Evanston residents discuss future for Harley Clarke Mansion


James Pollard/The Daily Northwestern

Residents gather in tables at a community meeting hosted by Harley Clarke Community. Evanston residents discussed the future of Harley Clarke Mansion on Thursday.

James Pollard, Reporter

Evanston residents brainstormed ways to repurpose the Harley Clarke mansion, emphasizing the need to make the project both inclusive and financially viable.

In November 2018, 80 percent of Evanston residents voted on an advisory referendum to preserve the mansion, but now the community must decide what to do with the space. At the Lorraine H. Morton Civic Center Thursday, the Harley Clarke Community, a group of activists who met working on the referendum in the fall, hosted a “Priorities and Practicalities meeting” in an effort to answer these questions.

The meeting was the second community gathering in a series meant to engage Evanston residents, said Christian Sorenson, a legislative aide to Illinois Rep. Robyn Gabel (D-Evanston) and member of the Harley Clarke Community group.

“(We are) trying to come up with reasonable solutions that are community-driven, that would allow for inclusivity and not try to force a political solution or force a particular viewpoint onto the city,” Sorenson said.

At the meeting, more than 60 people sat at tables that focused on different elements of the vision for Harley Clarke — arts, restaurants, events, gardens, a learning center and wellness. Residents suggested ideas for the space, including adding a greenhouse, an industrial kitchen, a labyrinth, a community research library and a space for concerts.

Members of Evanston’s hispanic community emphasized the need for spaces to host quinceañeras and other cultural events. They also suggested using Harley Clarke for computer classes, English-Spanish learning classes and a daycare center. Zaida Cintron said that Harley Clarke is a historic place that belongs to “todos, everybody.”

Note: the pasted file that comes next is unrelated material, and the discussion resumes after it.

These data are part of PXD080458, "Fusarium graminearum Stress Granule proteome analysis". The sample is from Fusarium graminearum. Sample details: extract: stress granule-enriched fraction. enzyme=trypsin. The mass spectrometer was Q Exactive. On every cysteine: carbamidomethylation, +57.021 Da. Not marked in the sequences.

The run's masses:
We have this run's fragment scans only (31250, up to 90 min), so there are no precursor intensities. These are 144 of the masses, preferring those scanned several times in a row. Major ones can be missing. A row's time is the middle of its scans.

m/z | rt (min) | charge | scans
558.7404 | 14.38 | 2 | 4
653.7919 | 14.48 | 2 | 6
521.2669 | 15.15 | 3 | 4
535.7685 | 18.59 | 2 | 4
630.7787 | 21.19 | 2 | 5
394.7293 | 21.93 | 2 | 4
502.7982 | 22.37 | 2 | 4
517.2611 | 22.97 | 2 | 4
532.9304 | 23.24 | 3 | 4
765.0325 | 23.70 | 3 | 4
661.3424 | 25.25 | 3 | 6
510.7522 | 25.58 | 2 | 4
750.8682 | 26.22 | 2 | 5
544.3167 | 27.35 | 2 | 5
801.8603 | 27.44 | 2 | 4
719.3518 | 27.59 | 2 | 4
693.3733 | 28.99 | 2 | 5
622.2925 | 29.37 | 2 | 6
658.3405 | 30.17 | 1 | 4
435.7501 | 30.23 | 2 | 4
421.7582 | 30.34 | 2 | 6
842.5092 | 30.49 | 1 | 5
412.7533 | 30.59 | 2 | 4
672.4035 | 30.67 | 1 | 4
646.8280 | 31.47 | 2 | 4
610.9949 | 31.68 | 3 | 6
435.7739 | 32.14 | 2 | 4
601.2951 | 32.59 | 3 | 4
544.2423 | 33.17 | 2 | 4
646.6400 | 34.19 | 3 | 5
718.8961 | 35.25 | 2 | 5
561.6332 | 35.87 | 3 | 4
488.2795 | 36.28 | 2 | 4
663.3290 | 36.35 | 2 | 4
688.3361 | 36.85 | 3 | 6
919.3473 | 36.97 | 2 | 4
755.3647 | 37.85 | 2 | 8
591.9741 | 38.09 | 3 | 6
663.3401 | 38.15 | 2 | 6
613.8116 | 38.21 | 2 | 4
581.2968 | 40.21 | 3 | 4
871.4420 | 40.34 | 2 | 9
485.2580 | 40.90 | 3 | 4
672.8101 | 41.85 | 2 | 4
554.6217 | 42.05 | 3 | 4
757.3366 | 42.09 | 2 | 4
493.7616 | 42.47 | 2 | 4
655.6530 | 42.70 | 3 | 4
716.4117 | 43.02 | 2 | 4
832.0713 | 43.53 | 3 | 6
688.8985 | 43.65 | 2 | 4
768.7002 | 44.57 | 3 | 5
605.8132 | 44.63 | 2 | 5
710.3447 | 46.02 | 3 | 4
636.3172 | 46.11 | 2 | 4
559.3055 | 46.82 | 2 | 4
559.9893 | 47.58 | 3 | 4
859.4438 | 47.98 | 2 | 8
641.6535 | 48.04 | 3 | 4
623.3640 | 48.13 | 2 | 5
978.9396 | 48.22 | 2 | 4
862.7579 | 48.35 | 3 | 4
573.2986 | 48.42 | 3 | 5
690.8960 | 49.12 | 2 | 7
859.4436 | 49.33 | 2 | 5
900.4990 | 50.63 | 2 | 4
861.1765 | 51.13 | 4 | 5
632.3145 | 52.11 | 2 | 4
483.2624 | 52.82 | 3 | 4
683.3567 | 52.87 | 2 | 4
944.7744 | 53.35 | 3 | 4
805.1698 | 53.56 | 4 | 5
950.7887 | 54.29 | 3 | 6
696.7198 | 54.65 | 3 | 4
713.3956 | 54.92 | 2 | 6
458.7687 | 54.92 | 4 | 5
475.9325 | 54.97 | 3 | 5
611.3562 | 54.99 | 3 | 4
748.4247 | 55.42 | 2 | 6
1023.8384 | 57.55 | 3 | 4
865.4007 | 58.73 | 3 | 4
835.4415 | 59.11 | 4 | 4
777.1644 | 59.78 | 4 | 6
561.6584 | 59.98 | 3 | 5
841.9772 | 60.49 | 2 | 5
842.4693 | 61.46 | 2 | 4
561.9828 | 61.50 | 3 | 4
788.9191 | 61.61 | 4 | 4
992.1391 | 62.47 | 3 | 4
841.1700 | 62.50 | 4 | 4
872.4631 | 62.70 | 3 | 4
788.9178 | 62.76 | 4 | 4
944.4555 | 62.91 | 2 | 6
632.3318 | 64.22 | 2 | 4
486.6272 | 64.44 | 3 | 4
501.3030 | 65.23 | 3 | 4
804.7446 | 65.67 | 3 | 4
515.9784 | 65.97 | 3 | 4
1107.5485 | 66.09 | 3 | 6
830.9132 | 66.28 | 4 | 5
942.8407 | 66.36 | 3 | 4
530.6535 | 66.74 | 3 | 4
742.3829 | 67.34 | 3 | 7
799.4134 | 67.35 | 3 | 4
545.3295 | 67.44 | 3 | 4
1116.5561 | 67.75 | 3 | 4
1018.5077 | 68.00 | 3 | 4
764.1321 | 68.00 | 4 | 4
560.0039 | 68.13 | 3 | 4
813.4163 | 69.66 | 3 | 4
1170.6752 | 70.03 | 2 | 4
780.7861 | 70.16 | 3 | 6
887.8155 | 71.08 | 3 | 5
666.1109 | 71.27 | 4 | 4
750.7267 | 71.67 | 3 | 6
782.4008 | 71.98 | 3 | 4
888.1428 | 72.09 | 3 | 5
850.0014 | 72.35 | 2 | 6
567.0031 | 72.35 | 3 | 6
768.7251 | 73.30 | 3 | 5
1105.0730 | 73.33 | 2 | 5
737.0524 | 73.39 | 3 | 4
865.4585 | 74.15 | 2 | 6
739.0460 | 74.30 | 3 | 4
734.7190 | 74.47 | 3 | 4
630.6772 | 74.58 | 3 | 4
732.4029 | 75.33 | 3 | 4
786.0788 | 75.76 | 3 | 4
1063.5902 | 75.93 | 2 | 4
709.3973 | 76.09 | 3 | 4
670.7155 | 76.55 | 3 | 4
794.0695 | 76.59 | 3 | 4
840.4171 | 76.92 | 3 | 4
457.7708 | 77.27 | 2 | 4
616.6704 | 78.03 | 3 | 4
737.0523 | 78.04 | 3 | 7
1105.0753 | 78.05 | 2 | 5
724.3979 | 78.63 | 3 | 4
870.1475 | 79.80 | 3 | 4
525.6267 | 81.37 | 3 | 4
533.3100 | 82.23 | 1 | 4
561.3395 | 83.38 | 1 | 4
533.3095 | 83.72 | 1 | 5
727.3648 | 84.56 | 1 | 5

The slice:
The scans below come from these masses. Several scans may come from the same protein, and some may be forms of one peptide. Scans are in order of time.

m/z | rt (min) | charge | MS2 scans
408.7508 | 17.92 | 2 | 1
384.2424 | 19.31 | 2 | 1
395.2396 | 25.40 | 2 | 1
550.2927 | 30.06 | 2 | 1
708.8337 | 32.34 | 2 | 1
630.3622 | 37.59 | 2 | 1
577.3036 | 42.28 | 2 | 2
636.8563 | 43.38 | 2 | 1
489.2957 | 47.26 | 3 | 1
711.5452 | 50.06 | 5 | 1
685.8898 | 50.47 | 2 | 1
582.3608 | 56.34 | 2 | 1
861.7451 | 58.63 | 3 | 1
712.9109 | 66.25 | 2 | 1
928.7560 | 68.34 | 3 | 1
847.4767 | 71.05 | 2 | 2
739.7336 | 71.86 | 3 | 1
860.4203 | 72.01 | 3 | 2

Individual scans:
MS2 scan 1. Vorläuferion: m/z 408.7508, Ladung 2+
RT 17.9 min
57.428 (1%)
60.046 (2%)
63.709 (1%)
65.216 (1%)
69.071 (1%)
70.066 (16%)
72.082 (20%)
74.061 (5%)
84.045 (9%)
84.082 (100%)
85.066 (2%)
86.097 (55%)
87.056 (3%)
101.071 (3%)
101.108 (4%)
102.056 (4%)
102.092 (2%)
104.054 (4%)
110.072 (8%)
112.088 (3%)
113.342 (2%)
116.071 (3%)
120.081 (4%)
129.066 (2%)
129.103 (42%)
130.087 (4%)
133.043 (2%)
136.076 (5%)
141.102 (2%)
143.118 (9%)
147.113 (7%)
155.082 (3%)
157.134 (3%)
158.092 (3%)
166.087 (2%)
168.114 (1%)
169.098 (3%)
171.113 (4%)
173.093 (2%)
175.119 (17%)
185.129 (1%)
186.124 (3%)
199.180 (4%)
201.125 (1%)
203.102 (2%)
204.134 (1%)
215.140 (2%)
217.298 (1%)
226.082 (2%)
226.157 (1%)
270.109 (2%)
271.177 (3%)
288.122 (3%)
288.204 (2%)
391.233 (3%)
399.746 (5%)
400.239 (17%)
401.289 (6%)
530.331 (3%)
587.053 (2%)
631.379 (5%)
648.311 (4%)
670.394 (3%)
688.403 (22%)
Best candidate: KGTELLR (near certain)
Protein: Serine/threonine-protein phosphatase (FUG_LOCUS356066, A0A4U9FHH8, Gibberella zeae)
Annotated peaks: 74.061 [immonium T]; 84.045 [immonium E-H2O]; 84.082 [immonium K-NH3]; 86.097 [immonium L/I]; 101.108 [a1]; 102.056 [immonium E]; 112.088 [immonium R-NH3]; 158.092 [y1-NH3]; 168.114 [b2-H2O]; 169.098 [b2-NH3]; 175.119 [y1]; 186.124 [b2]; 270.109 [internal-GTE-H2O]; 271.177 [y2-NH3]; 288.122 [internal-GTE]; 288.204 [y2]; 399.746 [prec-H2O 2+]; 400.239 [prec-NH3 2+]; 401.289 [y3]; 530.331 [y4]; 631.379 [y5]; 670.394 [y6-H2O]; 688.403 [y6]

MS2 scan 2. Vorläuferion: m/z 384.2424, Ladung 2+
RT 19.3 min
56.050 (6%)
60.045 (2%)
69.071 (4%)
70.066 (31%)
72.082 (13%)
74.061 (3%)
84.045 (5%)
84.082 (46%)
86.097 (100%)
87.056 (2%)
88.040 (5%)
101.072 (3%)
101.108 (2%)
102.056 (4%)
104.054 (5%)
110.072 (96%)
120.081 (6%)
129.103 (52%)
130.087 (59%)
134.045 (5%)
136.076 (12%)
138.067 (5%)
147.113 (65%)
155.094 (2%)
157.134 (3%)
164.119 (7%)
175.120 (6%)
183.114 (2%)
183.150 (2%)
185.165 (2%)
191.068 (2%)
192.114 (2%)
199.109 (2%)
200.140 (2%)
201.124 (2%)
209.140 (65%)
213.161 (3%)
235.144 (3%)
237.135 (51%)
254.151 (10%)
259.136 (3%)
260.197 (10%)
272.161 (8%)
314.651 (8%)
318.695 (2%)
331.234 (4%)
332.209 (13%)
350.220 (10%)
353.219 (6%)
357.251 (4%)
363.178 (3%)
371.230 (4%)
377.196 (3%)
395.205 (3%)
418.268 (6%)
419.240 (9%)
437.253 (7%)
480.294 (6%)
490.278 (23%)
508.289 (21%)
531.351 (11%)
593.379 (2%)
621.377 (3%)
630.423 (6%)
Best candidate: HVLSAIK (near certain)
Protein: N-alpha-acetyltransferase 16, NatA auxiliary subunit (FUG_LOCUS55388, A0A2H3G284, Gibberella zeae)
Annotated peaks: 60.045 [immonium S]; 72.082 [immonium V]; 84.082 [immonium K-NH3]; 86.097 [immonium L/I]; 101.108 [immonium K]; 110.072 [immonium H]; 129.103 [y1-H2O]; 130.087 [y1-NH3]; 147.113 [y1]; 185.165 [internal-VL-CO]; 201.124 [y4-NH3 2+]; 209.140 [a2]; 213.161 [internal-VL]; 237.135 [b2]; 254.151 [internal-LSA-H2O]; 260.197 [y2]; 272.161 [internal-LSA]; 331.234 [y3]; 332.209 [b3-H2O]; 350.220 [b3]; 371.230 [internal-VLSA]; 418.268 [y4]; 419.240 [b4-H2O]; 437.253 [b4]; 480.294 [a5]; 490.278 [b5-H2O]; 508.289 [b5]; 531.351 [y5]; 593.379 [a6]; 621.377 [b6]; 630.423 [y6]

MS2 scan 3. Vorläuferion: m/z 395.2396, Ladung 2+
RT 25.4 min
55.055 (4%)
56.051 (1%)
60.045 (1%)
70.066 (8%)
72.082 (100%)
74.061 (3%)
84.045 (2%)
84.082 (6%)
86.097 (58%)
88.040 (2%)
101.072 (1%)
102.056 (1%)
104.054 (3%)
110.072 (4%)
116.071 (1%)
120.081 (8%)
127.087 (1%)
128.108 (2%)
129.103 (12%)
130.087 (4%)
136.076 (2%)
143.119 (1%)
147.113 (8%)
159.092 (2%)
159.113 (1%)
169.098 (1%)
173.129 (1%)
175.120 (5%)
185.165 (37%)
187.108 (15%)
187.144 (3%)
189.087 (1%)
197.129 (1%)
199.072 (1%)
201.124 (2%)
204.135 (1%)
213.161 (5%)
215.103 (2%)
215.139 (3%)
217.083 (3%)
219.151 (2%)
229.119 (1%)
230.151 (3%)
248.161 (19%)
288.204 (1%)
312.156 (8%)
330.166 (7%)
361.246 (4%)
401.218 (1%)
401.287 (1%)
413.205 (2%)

Allie Harned, founder of Save Harley Clarke, said it is important to make the renovated Harley Clarke as inclusive as possible.

“How can we make this a place where everybody feels safe, feels welcomed, regardless of their race, gender, gender identity, ethnicity, every sort of identity that anybody may have — religious identity, language?” Harned said.

The Harley Clarke Community plans on evaluating the priorities of the public for the mansion and presenting them to the City Council. While they have not created a specific time table, Darlene Cannon, a member of the planning committee for the Harley Clarke Community, said the group would like to talk to the City Council before March 11, when Aldermen will discuss the future of the Harley Clarke mansion. The group has been in contact with City Council, and they invited them to their first meeting on Jan. 24 and the meeting Thursday, Cannon said.

“We just would like to ensure that the Council listens to the community and that they act upon the best interests of the community for our house,” Cannon said.

Harley Clarke Community’s next meeting will be on April 4.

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